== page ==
A vibrant blue fish which could survive up to four days on land breathing air is one of 200 newly discovered species, some of them bizarre, in the eastern Himalayan region. The discovery makes the area one of the most biologically diverse on earth.
According to the report released by the charity World Wildlife Fund (WWF), titled Hidden Himalayas: Asia's Wonderland, a total of 211 new species – 133 plants, 39 invertebrates, 26 fish, 10 amphibians, one reptile, one bird, and one mammal – were discovered between 2009 and 2014.
This includes the walking snakehead fish, a jewel-like snake, and a snub-nosed monkey, which sneezes whenever it rains. The report, which includes findings from various organisations, was released to mark the World Habitat Day.
"I am excited that the region – home to a staggering number of species including some of the most charismatic fauna – continues to surprise the world with the nature and pace of species discovery," said Ravi Singh, CEO of WWF-India and chair of the WWF Living Himalayas Initiative.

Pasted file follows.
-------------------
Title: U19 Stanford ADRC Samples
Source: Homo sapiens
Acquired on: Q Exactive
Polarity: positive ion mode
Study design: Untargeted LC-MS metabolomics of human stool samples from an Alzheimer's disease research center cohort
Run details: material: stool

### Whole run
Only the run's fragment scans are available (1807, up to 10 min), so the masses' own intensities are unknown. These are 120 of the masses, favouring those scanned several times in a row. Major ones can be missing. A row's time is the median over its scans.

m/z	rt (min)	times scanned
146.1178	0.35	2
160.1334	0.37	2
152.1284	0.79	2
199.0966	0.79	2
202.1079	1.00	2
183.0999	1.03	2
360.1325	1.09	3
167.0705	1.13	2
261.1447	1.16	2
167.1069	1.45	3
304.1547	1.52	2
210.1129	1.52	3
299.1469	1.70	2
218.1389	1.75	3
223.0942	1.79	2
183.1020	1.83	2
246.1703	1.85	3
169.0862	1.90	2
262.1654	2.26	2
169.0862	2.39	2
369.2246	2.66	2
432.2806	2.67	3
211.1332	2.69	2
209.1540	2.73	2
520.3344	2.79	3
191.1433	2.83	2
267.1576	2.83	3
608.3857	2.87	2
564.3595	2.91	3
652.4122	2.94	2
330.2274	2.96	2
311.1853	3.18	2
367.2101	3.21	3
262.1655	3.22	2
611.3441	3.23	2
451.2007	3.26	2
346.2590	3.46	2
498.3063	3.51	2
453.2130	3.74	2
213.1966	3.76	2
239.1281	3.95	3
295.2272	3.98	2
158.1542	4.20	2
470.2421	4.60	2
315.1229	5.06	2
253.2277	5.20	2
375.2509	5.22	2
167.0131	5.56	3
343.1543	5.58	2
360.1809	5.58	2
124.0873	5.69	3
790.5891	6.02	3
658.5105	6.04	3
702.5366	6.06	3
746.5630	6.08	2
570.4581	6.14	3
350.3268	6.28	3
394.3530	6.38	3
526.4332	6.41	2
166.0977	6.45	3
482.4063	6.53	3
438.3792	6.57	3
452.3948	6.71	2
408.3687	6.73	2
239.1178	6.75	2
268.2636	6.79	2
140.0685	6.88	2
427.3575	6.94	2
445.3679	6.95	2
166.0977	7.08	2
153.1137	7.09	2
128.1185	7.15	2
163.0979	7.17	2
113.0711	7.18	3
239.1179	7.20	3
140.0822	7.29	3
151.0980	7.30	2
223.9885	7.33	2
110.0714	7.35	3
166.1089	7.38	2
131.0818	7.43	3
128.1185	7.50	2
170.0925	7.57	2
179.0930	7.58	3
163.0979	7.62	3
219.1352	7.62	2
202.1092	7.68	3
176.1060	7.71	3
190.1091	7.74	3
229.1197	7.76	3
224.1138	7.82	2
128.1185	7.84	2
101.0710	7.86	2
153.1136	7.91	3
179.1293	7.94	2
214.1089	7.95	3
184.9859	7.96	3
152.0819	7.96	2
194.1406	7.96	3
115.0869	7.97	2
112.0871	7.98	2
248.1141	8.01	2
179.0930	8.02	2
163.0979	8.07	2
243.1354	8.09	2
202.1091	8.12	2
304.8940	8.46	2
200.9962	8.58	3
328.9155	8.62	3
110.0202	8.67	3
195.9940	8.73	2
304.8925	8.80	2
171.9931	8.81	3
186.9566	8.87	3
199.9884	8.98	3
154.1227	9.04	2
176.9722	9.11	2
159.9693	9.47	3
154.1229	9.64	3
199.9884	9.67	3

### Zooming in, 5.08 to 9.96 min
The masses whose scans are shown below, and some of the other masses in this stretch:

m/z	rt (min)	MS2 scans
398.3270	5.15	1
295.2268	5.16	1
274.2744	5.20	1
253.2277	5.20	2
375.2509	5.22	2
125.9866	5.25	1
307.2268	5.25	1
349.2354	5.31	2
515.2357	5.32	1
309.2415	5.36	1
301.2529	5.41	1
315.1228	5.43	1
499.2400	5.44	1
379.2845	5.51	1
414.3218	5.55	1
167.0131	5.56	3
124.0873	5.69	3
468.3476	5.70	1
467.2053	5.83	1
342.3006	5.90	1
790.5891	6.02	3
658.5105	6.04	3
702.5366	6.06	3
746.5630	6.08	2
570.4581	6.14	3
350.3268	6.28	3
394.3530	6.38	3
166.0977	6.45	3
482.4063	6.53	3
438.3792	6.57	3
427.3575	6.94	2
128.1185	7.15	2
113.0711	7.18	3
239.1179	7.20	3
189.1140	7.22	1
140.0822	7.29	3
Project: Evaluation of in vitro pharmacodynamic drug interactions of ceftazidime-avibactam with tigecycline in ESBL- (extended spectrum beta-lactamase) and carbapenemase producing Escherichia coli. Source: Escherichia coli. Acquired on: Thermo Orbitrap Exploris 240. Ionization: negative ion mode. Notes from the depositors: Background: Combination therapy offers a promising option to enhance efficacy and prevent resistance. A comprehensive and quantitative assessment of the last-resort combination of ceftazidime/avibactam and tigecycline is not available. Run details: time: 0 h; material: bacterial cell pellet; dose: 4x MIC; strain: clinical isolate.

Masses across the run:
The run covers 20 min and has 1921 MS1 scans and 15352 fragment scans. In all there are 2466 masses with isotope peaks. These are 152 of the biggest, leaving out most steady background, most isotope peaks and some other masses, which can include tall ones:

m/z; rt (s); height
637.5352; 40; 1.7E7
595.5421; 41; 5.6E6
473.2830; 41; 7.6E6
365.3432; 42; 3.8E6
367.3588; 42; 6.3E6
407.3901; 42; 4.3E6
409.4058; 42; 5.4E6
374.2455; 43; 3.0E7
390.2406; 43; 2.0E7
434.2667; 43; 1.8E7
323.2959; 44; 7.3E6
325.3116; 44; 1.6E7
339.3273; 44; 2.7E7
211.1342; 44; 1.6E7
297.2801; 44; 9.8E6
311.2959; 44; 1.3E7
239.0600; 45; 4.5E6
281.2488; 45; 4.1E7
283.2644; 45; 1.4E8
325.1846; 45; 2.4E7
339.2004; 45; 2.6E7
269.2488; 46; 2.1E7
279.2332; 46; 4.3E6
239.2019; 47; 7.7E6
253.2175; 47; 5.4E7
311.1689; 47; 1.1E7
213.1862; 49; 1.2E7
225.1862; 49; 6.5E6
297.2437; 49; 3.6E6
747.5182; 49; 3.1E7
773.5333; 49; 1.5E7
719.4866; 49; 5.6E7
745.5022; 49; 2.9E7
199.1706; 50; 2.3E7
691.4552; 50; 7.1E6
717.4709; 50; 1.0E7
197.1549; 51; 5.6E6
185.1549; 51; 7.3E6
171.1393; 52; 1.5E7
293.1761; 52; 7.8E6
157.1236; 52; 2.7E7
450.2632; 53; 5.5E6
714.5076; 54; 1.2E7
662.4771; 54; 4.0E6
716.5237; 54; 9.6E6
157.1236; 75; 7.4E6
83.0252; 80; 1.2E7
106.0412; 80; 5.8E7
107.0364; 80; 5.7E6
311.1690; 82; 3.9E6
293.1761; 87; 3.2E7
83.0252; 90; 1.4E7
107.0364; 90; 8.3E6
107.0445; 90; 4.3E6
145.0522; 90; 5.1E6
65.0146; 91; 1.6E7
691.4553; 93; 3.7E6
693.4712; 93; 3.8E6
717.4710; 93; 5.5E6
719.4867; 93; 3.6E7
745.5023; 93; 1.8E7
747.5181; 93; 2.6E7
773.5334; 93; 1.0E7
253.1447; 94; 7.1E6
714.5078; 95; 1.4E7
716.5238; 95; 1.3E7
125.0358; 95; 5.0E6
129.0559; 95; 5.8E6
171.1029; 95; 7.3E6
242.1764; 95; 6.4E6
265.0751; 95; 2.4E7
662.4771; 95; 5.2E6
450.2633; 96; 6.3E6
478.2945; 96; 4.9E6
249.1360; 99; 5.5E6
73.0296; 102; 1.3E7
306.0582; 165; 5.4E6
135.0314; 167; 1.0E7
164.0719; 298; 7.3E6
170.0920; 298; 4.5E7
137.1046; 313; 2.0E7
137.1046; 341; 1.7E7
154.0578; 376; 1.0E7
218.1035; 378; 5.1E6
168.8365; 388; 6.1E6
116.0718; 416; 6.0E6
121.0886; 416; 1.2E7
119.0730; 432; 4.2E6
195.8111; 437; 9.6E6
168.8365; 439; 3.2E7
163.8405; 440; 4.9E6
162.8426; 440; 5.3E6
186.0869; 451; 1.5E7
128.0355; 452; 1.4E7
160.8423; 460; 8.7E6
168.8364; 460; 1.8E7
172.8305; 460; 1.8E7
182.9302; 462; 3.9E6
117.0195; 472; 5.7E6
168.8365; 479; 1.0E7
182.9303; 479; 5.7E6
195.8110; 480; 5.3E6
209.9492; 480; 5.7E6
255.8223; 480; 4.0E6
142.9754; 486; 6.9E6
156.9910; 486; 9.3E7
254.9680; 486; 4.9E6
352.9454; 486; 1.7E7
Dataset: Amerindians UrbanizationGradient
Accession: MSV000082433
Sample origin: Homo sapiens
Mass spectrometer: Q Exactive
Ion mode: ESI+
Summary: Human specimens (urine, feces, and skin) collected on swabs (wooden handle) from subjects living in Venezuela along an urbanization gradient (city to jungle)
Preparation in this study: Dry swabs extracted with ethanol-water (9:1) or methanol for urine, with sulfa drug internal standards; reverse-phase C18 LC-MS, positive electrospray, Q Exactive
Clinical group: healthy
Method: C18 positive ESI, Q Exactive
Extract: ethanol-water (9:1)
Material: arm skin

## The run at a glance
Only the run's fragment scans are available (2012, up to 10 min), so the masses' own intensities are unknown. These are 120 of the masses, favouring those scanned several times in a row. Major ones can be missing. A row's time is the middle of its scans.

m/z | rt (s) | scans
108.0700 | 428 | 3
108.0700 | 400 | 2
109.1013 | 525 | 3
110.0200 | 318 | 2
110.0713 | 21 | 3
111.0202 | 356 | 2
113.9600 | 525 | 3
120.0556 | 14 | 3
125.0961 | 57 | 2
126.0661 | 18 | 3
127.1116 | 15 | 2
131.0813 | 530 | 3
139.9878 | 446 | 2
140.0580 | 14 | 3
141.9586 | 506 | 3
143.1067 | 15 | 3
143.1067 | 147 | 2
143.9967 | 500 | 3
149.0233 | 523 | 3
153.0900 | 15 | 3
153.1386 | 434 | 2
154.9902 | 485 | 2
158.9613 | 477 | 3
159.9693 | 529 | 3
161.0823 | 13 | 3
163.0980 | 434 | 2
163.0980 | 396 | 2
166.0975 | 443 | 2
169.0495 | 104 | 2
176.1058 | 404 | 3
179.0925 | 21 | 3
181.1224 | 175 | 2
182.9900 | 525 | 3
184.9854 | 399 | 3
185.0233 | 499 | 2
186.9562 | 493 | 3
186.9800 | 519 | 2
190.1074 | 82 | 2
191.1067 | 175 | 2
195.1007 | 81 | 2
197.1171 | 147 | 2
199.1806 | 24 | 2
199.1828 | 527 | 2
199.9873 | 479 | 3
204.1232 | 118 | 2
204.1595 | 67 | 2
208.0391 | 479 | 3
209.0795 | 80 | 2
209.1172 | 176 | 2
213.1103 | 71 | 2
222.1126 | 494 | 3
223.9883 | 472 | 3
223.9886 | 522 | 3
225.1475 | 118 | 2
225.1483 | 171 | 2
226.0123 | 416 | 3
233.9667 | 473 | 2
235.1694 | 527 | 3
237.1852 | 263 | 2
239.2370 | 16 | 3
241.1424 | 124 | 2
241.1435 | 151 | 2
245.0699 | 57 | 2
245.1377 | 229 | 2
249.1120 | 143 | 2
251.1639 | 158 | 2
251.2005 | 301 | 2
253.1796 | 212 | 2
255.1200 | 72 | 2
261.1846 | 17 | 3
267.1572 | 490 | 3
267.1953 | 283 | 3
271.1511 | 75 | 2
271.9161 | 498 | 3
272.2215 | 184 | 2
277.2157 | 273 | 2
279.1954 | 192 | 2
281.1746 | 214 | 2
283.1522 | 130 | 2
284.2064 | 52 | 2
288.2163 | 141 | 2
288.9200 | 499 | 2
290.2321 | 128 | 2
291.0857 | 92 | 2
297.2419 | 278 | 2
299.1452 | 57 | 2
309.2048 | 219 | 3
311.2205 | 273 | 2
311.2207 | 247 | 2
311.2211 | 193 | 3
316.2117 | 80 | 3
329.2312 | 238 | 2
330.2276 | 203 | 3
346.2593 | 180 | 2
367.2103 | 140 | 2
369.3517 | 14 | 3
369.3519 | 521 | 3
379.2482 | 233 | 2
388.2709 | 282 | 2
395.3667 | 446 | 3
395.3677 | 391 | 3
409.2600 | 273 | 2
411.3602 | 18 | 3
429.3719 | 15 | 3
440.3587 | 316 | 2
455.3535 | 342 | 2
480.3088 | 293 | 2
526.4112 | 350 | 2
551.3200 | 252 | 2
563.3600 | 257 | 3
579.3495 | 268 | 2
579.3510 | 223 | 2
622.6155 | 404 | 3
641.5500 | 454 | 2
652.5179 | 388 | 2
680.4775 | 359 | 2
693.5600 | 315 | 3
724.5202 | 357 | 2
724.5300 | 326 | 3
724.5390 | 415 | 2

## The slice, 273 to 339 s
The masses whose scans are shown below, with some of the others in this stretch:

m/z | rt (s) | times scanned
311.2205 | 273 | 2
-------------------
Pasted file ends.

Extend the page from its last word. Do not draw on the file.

The Himalayan region, which is known for its rich biodiversity, spans several countries including Nepal, Myanmar, Tibet and north-eastern parts of India. Highlighting the looming threat to the ecosystems existing in the region owing to climate change and development, the report said hundreds of species which are native to the eastern Himalayan region are globally threatened.
"The challenge is to preserve our threatened ecosystems before these species, and others yet unknown are lost. The Eastern Himalayas is at a crossroads. Governments can decide whether to follow the current path towards fragile economies that do not fully account for environmental impacts, or take an alternative path towards greener, more sustainable economic development," said Sami Tornikoski, chief of the WWF Living Himalayas Initiative.
The discoveries also include a new species of bird - the spotted wren-babbler – and three different types of wild bananas. According to the report, the Himalayas is said to be home to 10,000 plant species, 300 mammal species, 977 bird species, 176 types of reptiles, and 105 kinds of amphibians.